Long Term Antibiotic Use and Resistance Risk Assessed in Acne

This article originally appeared here.
Long-term oral macrolides for treatment of acne may increase macrolide resistance
Long-term oral macrolides for treatment of acne may increase macrolide resistance

HealthDay News — Long-term oral macrolide administration may increase macrolide-resistant Propionibacterium acnes, according to a study published online December 13 in the Journal of Dermatology.

Keisuke Nakase, from the Tokyo University of Pharmacy and Life Sciences, and colleagues examined the mutation frequency of macrolide resistance in P. acnes in vitro. 

Related Articles

The researchers found that resistant mutants with the 23S rRNA mutation were not isolated when P. acnes mutants were exposed to clarithromycin after being incubated in broth without antimicrobials. After being pre-incubated with 0.03 µg/mL of antimicrobials, the mutants were obtained at the frequency of 10−6. The 23S rRNA mutations A2058G, A2059G, and C2611G were harbored by the resistant mutants. C2611G mutants, which showed resistance to clarithromycin, were obtained 32.1 percent more often when pre-incubated with clarithromycin versus clindamycin. A2058G mutants, which show high-level resistance to clarithromycin and clindamycin, were more often obtained when pre-incubated with clindamycin versus clarithromycin (87.5 percent). There was no difference in the isolation rate of A2059G mutants with either treatment; A2059 mutants showed high-level resistance to macrolides but low-level resistance to clindamycin.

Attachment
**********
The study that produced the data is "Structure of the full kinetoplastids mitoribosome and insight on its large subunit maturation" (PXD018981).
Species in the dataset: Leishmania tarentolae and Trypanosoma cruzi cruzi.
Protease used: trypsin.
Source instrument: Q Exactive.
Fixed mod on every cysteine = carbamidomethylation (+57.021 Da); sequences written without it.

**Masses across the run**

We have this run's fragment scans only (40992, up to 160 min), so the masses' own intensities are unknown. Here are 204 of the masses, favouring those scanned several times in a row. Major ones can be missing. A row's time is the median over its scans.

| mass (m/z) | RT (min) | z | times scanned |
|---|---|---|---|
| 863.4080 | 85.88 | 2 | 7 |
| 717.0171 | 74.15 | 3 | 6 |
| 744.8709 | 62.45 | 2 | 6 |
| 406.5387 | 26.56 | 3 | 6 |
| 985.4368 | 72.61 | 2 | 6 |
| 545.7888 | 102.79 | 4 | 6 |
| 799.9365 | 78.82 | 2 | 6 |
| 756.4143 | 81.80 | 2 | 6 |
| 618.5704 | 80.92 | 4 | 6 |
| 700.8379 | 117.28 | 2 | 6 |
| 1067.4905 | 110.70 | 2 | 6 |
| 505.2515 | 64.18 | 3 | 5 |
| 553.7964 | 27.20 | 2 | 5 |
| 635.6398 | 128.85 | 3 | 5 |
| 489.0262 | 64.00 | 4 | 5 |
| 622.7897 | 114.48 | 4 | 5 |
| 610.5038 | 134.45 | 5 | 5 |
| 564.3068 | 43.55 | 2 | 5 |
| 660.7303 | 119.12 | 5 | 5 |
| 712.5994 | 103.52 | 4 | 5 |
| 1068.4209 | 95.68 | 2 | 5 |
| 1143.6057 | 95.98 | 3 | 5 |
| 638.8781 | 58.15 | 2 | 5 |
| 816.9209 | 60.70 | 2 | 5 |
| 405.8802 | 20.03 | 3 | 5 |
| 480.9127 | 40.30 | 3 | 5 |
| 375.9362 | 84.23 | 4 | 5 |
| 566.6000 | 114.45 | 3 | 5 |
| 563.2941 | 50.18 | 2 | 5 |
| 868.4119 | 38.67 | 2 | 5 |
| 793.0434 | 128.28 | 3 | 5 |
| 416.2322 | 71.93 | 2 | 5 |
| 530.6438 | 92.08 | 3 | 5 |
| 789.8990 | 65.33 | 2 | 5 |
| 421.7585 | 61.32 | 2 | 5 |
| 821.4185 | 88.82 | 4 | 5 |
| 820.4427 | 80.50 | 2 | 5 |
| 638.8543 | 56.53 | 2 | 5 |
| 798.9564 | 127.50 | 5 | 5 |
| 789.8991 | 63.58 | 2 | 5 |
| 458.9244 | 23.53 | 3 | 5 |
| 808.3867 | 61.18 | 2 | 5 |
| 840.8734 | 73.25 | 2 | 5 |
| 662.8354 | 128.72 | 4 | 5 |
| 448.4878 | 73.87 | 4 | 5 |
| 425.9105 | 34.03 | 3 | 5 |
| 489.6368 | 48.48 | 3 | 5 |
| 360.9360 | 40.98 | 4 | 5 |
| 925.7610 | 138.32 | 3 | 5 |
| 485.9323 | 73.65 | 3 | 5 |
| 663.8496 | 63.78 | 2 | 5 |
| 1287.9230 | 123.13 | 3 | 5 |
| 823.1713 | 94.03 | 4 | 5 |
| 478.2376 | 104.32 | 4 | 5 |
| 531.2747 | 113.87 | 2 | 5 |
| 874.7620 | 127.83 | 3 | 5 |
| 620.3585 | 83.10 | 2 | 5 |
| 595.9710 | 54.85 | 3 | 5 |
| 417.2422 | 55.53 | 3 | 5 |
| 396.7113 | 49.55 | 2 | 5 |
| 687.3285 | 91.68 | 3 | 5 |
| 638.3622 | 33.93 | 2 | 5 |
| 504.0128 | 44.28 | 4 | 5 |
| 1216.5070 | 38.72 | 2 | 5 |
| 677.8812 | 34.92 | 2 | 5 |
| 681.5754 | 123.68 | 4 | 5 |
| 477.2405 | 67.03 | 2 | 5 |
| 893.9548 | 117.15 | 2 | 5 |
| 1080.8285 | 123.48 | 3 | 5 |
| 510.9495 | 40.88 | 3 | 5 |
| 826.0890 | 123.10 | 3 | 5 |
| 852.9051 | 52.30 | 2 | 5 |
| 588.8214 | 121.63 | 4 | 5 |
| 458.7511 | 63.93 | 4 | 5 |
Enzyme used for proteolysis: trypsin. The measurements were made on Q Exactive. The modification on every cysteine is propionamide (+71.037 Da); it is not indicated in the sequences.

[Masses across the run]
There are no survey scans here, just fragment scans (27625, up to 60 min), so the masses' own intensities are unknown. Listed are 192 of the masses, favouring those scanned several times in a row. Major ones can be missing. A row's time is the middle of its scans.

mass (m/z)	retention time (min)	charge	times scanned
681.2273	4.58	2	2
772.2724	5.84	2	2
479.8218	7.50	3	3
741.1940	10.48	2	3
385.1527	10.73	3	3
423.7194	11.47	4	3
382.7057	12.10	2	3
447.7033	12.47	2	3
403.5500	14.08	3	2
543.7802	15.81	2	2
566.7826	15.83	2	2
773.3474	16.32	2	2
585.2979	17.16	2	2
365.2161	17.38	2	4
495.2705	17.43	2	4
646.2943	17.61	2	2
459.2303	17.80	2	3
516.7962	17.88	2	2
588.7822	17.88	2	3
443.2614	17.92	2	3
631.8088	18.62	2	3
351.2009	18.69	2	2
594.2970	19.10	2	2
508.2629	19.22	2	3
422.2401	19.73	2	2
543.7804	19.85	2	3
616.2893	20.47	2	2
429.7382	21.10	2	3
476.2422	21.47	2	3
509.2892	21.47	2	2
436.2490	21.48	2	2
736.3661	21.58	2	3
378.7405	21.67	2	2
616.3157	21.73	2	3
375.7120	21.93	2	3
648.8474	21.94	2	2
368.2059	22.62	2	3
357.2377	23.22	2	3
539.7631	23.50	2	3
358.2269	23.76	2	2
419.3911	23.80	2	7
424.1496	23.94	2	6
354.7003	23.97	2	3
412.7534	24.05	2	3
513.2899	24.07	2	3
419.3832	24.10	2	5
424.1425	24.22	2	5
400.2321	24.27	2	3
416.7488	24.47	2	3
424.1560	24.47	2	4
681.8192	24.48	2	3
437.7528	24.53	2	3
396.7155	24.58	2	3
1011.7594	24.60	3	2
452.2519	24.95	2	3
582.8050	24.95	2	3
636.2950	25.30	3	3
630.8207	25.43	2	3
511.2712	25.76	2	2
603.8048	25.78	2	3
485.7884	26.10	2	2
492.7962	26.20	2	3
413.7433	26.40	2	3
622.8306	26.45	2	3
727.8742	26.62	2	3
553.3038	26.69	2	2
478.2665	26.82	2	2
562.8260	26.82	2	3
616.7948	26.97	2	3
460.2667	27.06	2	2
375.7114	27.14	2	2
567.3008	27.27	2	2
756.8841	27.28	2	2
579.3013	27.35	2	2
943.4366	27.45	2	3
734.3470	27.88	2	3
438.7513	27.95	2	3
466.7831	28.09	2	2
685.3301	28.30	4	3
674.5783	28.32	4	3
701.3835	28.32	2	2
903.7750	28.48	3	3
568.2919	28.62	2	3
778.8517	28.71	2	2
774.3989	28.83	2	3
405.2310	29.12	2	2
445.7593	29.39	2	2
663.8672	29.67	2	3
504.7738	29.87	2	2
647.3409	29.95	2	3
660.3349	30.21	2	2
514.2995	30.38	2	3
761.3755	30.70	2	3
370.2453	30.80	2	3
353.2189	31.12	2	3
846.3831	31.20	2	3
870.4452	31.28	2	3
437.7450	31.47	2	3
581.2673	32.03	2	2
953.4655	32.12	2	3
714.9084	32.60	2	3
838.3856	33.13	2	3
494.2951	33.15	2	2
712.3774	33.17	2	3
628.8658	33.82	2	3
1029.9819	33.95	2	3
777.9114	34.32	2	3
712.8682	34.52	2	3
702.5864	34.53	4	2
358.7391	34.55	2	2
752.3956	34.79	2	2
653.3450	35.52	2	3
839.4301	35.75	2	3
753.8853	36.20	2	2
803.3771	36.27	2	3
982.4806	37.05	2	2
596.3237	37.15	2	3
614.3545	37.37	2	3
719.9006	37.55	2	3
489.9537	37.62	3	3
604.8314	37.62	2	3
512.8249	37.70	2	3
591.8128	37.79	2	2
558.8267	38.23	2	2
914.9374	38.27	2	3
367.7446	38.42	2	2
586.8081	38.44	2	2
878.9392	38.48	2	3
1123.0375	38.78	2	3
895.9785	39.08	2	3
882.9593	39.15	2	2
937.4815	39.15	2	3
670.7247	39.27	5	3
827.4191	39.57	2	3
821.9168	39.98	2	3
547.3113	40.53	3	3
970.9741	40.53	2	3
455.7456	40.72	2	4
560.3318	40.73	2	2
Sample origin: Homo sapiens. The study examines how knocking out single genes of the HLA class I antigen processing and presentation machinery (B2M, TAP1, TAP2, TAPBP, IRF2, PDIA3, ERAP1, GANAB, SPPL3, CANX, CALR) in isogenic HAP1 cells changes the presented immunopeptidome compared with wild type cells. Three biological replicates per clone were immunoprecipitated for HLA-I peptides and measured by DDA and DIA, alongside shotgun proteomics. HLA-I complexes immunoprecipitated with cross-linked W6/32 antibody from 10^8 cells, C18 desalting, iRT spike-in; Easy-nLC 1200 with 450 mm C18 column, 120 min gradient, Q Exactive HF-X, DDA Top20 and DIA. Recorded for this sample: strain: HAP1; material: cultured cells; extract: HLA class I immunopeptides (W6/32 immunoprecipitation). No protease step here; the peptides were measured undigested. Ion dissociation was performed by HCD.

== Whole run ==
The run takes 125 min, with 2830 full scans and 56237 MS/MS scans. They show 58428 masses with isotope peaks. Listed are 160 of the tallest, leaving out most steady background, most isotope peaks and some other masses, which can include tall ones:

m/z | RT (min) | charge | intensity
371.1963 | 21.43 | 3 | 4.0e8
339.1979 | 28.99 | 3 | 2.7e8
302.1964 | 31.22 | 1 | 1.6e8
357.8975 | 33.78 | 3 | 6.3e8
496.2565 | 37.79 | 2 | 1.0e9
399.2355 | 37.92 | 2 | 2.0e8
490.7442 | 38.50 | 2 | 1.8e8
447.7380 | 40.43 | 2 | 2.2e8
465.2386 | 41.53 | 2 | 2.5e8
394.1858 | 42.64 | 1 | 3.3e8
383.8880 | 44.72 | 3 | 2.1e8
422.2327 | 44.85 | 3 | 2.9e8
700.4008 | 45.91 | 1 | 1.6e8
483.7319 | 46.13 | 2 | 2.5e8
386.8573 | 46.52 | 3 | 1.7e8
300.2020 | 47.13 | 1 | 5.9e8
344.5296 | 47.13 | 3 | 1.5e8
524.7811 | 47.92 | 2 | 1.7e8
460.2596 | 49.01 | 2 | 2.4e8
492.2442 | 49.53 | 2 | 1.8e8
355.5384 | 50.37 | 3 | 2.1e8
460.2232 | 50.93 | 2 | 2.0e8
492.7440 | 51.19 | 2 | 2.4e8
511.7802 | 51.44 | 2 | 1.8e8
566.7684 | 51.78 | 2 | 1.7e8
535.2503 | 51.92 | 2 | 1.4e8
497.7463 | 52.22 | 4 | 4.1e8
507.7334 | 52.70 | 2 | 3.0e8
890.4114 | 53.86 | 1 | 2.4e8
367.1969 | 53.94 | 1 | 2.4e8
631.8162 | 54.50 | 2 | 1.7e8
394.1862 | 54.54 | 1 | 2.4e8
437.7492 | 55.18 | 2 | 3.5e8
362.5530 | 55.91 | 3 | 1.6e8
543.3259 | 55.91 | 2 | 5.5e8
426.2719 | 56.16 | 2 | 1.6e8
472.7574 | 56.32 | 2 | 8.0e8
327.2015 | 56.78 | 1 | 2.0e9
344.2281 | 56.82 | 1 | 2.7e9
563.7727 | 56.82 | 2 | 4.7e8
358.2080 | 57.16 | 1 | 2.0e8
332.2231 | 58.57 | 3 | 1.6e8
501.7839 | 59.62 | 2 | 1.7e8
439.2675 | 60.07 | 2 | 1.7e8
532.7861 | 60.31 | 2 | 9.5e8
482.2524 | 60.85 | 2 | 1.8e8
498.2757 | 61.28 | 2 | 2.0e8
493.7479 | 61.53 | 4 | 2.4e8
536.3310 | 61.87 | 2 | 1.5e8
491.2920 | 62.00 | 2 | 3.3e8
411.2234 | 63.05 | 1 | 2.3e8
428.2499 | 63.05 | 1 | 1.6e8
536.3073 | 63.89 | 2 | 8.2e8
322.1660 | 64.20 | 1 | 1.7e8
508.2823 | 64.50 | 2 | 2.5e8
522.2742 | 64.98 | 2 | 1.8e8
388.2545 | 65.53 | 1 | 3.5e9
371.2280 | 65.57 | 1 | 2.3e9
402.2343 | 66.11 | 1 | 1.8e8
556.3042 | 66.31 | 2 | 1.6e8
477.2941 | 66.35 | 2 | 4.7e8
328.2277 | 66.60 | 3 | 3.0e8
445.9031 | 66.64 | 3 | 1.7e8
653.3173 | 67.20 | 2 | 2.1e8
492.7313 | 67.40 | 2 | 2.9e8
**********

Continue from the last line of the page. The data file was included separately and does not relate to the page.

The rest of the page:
"These results indicate the possibility that long-term use of oral macrolides for acne treatment facilitate the increase of macrolide-resistant P. acnes," the authors write.

The study was partially supported by Pfizer.

Abstract
Full Text (subscription or payment may be required)